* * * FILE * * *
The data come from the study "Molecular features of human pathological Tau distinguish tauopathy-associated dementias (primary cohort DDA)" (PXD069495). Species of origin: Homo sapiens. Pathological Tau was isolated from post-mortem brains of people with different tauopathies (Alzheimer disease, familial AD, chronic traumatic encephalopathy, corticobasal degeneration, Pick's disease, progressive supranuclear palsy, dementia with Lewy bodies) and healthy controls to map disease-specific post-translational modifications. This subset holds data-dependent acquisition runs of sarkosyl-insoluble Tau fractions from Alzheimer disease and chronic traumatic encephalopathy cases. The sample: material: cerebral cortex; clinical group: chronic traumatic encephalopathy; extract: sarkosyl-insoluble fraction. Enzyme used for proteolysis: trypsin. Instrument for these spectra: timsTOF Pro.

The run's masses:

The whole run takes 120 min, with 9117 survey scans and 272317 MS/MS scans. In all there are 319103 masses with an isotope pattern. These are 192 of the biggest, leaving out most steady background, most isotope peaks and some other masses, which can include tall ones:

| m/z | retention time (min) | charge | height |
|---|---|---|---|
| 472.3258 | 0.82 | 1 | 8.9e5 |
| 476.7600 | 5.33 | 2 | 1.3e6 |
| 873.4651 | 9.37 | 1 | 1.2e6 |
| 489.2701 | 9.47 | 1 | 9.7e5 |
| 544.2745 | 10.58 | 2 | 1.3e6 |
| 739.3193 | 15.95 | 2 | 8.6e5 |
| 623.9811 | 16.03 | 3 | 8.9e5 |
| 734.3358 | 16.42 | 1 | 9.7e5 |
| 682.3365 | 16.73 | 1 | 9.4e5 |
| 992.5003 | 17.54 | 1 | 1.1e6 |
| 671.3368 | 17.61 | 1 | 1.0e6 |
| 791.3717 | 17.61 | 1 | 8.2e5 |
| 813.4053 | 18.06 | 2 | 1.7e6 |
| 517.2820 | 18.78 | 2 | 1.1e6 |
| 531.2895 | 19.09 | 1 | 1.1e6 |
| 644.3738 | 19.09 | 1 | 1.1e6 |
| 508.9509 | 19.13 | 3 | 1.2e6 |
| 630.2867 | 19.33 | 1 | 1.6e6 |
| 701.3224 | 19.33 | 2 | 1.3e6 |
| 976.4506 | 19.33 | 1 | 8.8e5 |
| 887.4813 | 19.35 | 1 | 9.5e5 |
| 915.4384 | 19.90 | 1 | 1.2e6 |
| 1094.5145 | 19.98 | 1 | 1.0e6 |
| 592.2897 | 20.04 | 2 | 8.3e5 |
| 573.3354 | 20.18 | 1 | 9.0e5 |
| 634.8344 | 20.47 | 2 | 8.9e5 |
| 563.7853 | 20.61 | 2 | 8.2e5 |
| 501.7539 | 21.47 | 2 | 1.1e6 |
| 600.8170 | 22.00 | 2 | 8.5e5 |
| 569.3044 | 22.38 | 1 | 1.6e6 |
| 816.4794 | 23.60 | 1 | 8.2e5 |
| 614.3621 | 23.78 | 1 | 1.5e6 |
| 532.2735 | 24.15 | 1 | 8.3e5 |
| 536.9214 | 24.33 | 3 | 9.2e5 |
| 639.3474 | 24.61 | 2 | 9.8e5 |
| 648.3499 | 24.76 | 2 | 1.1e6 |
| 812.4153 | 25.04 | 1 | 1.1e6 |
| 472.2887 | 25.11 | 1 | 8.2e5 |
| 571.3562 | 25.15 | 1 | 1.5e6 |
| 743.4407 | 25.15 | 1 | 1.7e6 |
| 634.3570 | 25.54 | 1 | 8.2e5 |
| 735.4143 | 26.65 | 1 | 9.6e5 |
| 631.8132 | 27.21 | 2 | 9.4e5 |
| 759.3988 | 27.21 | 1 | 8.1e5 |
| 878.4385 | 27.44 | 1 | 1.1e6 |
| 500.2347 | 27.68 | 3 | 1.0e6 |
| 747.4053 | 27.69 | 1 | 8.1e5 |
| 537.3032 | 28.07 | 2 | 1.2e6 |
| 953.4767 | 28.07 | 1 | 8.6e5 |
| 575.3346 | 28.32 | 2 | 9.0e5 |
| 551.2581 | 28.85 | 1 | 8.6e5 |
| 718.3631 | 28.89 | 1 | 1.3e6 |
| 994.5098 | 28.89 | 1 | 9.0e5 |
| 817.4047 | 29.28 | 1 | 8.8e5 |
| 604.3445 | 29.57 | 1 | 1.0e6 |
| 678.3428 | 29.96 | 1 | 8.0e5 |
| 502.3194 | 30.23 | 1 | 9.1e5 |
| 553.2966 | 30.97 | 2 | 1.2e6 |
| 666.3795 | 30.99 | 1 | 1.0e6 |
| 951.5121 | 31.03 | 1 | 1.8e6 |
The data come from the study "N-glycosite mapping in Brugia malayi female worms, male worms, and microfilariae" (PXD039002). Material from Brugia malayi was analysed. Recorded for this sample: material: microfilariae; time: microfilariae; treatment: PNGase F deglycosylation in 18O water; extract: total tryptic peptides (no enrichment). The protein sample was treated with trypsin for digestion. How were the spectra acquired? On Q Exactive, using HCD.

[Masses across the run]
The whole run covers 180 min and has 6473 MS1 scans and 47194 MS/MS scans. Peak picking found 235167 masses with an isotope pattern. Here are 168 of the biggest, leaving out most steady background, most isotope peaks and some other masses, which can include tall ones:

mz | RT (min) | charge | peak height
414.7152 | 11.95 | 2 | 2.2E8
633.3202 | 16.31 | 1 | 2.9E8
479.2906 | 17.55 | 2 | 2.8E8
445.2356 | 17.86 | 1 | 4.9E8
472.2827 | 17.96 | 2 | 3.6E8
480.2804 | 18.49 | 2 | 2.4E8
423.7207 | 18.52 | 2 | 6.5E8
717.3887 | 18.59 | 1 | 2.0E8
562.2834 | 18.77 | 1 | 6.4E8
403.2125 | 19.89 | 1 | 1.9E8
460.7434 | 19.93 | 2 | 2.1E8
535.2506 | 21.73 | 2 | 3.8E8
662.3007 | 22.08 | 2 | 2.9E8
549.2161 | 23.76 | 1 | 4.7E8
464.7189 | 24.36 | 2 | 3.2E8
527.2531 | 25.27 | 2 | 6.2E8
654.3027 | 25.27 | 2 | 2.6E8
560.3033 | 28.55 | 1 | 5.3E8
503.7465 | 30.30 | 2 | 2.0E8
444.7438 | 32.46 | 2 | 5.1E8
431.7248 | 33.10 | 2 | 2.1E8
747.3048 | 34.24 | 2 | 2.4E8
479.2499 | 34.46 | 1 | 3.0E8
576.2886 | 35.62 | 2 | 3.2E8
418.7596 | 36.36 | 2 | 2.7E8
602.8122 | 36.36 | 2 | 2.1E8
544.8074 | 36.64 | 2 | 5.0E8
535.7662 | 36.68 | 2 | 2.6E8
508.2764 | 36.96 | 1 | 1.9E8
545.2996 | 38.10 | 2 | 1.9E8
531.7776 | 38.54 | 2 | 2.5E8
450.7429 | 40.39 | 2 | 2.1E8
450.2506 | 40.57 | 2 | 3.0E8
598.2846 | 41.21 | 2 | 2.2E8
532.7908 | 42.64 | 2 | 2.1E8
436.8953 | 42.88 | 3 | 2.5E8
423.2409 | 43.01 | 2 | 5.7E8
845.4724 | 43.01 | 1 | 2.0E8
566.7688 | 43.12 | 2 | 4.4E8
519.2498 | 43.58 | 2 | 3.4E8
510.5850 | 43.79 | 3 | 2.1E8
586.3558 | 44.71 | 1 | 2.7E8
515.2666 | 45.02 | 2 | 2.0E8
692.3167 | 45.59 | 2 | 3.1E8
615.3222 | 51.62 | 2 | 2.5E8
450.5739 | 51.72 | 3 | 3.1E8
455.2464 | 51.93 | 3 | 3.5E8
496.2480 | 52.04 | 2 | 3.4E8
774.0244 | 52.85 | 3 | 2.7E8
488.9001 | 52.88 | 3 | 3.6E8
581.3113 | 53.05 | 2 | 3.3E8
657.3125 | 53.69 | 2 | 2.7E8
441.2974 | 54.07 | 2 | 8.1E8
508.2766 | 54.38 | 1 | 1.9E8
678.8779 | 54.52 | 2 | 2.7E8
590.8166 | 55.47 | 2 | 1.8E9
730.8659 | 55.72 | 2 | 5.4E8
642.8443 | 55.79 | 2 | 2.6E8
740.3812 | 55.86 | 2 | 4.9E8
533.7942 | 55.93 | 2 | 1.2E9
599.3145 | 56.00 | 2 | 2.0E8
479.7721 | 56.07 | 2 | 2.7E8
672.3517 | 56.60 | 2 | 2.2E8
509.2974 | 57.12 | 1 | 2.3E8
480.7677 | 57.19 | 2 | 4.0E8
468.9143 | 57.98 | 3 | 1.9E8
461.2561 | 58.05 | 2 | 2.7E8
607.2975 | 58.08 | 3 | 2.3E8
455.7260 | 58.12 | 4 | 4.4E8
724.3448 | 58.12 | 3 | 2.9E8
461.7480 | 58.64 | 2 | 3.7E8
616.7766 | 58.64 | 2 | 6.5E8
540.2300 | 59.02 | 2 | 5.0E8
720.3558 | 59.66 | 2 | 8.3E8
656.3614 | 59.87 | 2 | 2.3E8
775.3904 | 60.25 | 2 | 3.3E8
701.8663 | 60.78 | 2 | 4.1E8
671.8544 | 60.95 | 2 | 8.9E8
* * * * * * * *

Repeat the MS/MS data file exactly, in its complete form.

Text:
The data come from the study "Molecular features of human pathological Tau distinguish tauopathy-associated dementias (primary cohort DDA)" (PXD069495). Species of origin: Homo sapiens. Pathological Tau was isolated from post-mortem brains of people with different tauopathies (Alzheimer disease, familial AD, chronic traumatic encephalopathy, corticobasal degeneration, Pick's disease, progressive supranuclear palsy, dementia with Lewy bodies) and healthy controls to map disease-specific post-translational modifications. This subset holds data-dependent acquisition runs of sarkosyl-insoluble Tau fractions from Alzheimer disease and chronic traumatic encephalopathy cases. The sample: material: cerebral cortex; clinical group: chronic traumatic encephalopathy; extract: sarkosyl-insoluble fraction. Enzyme used for proteolysis: trypsin. Instrument for these spectra: timsTOF Pro.

The run's masses:

The whole run takes 120 min, with 9117 survey scans and 272317 MS/MS scans. In all there are 319103 masses with an isotope pattern. These are 192 of the biggest, leaving out most steady background, most isotope peaks and some other masses, which can include tall ones:

| m/z | retention time (min) | charge | height |
|---|---|---|---|
| 472.3258 | 0.82 | 1 | 8.9e5 |
| 476.7600 | 5.33 | 2 | 1.3e6 |
| 873.4651 | 9.37 | 1 | 1.2e6 |
| 489.2701 | 9.47 | 1 | 9.7e5 |
| 544.2745 | 10.58 | 2 | 1.3e6 |
| 739.3193 | 15.95 | 2 | 8.6e5 |
| 623.9811 | 16.03 | 3 | 8.9e5 |
| 734.3358 | 16.42 | 1 | 9.7e5 |
| 682.3365 | 16.73 | 1 | 9.4e5 |
| 992.5003 | 17.54 | 1 | 1.1e6 |
| 671.3368 | 17.61 | 1 | 1.0e6 |
| 791.3717 | 17.61 | 1 | 8.2e5 |
| 813.4053 | 18.06 | 2 | 1.7e6 |
| 517.2820 | 18.78 | 2 | 1.1e6 |
| 531.2895 | 19.09 | 1 | 1.1e6 |
| 644.3738 | 19.09 | 1 | 1.1e6 |
| 508.9509 | 19.13 | 3 | 1.2e6 |
| 630.2867 | 19.33 | 1 | 1.6e6 |
| 701.3224 | 19.33 | 2 | 1.3e6 |
| 976.4506 | 19.33 | 1 | 8.8e5 |
| 887.4813 | 19.35 | 1 | 9.5e5 |
| 915.4384 | 19.90 | 1 | 1.2e6 |
| 1094.5145 | 19.98 | 1 | 1.0e6 |
| 592.2897 | 20.04 | 2 | 8.3e5 |
| 573.3354 | 20.18 | 1 | 9.0e5 |
| 634.8344 | 20.47 | 2 | 8.9e5 |
| 563.7853 | 20.61 | 2 | 8.2e5 |
| 501.7539 | 21.47 | 2 | 1.1e6 |
| 600.8170 | 22.00 | 2 | 8.5e5 |
| 569.3044 | 22.38 | 1 | 1.6e6 |
| 816.4794 | 23.60 | 1 | 8.2e5 |
| 614.3621 | 23.78 | 1 | 1.5e6 |
| 532.2735 | 24.15 | 1 | 8.3e5 |
| 536.9214 | 24.33 | 3 | 9.2e5 |
| 639.3474 | 24.61 | 2 | 9.8e5 |
| 648.3499 | 24.76 | 2 | 1.1e6 |
| 812.4153 | 25.04 | 1 | 1.1e6 |
| 472.2887 | 25.11 | 1 | 8.2e5 |
| 571.3562 | 25.15 | 1 | 1.5e6 |
| 743.4407 | 25.15 | 1 | 1.7e6 |
| 634.3570 | 25.54 | 1 | 8.2e5 |
| 735.4143 | 26.65 | 1 | 9.6e5 |
| 631.8132 | 27.21 | 2 | 9.4e5 |
| 759.3988 | 27.21 | 1 | 8.1e5 |
| 878.4385 | 27.44 | 1 | 1.1e6 |
| 500.2347 | 27.68 | 3 | 1.0e6 |
| 747.4053 | 27.69 | 1 | 8.1e5 |
| 537.3032 | 28.07 | 2 | 1.2e6 |
| 953.4767 | 28.07 | 1 | 8.6e5 |
| 575.3346 | 28.32 | 2 | 9.0e5 |
| 551.2581 | 28.85 | 1 | 8.6e5 |
| 718.3631 | 28.89 | 1 | 1.3e6 |
| 994.5098 | 28.89 | 1 | 9.0e5 |
| 817.4047 | 29.28 | 1 | 8.8e5 |
| 604.3445 | 29.57 | 1 | 1.0e6 |
| 678.3428 | 29.96 | 1 | 8.0e5 |
| 502.3194 | 30.23 | 1 | 9.1e5 |
| 553.2966 | 30.97 | 2 | 1.2e6 |
| 666.3795 | 30.99 | 1 | 1.0e6 |
| 951.5121 | 31.03 | 1 | 1.8e6 |
The data come from the study "N-glycosite mapping in Brugia malayi female worms, male worms, and microfilariae" (PXD039002). Material from Brugia malayi was analysed. Recorded for this sample: material: microfilariae; time: microfilariae; treatment: PNGase F deglycosylation in 18O water; extract: total tryptic peptides (no enrichment). The protein sample was treated with trypsin for digestion. How were the spectra acquired? On Q Exactive, using HCD.

[Masses across the run]
The whole run covers 180 min and has 6473 MS1 scans and 47194 MS/MS scans. Peak picking found 235167 masses with an isotope pattern. Here are 168 of the biggest, leaving out most steady background, most isotope peaks and some other masses, which can include tall ones:

mz | RT (min) | charge | peak height
414.7152 | 11.95 | 2 | 2.2E8
633.3202 | 16.31 | 1 | 2.9E8
479.2906 | 17.55 | 2 | 2.8E8
445.2356 | 17.86 | 1 | 4.9E8
472.2827 | 17.96 | 2 | 3.6E8
480.2804 | 18.49 | 2 | 2.4E8
423.7207 | 18.52 | 2 | 6.5E8
717.3887 | 18.59 | 1 | 2.0E8
562.2834 | 18.77 | 1 | 6.4E8
403.2125 | 19.89 | 1 | 1.9E8
460.7434 | 19.93 | 2 | 2.1E8
535.2506 | 21.73 | 2 | 3.8E8
662.3007 | 22.08 | 2 | 2.9E8
549.2161 | 23.76 | 1 | 4.7E8
464.7189 | 24.36 | 2 | 3.2E8
527.2531 | 25.27 | 2 | 6.2E8
654.3027 | 25.27 | 2 | 2.6E8
560.3033 | 28.55 | 1 | 5.3E8
503.7465 | 30.30 | 2 | 2.0E8
444.7438 | 32.46 | 2 | 5.1E8
431.7248 | 33.10 | 2 | 2.1E8
747.3048 | 34.24 | 2 | 2.4E8
479.2499 | 34.46 | 1 | 3.0E8
576.2886 | 35.62 | 2 | 3.2E8
418.7596 | 36.36 | 2 | 2.7E8
602.8122 | 36.36 | 2 | 2.1E8
544.8074 | 36.64 | 2 | 5.0E8
535.7662 | 36.68 | 2 | 2.6E8
508.2764 | 36.96 | 1 | 1.9E8
545.2996 | 38.10 | 2 | 1.9E8
531.7776 | 38.54 | 2 | 2.5E8
450.7429 | 40.39 | 2 | 2.1E8
450.2506 | 40.57 | 2 | 3.0E8
598.2846 | 41.21 | 2 | 2.2E8
532.7908 | 42.64 | 2 | 2.1E8
436.8953 | 42.88 | 3 | 2.5E8
423.2409 | 43.01 | 2 | 5.7E8
845.4724 | 43.01 | 1 | 2.0E8
566.7688 | 43.12 | 2 | 4.4E8
519.2498 | 43.58 | 2 | 3.4E8
510.5850 | 43.79 | 3 | 2.1E8
586.3558 | 44.71 | 1 | 2.7E8
515.2666 | 45.02 | 2 | 2.0E8
692.3167 | 45.59 | 2 | 3.1E8
615.3222 | 51.62 | 2 | 2.5E8
450.5739 | 51.72 | 3 | 3.1E8
455.2464 | 51.93 | 3 | 3.5E8
496.2480 | 52.04 | 2 | 3.4E8
774.0244 | 52.85 | 3 | 2.7E8
488.9001 | 52.88 | 3 | 3.6E8
581.3113 | 53.05 | 2 | 3.3E8
657.3125 | 53.69 | 2 | 2.7E8
441.2974 | 54.07 | 2 | 8.1E8
508.2766 | 54.38 | 1 | 1.9E8
678.8779 | 54.52 | 2 | 2.7E8
590.8166 | 55.47 | 2 | 1.8E9
730.8659 | 55.72 | 2 | 5.4E8
642.8443 | 55.79 | 2 | 2.6E8
740.3812 | 55.86 | 2 | 4.9E8
533.7942 | 55.93 | 2 | 1.2E9
599.3145 | 56.00 | 2 | 2.0E8
479.7721 | 56.07 | 2 | 2.7E8
672.3517 | 56.60 | 2 | 2.2E8
509.2974 | 57.12 | 1 | 2.3E8
480.7677 | 57.19 | 2 | 4.0E8
468.9143 | 57.98 | 3 | 1.9E8
461.2561 | 58.05 | 2 | 2.7E8
607.2975 | 58.08 | 3 | 2.3E8
455.7260 | 58.12 | 4 | 4.4E8
724.3448 | 58.12 | 3 | 2.9E8
461.7480 | 58.64 | 2 | 3.7E8
616.7766 | 58.64 | 2 | 6.5E8
540.2300 | 59.02 | 2 | 5.0E8
720.3558 | 59.66 | 2 | 8.3E8
656.3614 | 59.87 | 2 | 2.3E8
775.3904 | 60.25 | 2 | 3.3E8
701.8663 | 60.78 | 2 | 4.1E8
671.8544 | 60.95 | 2 | 8.9E8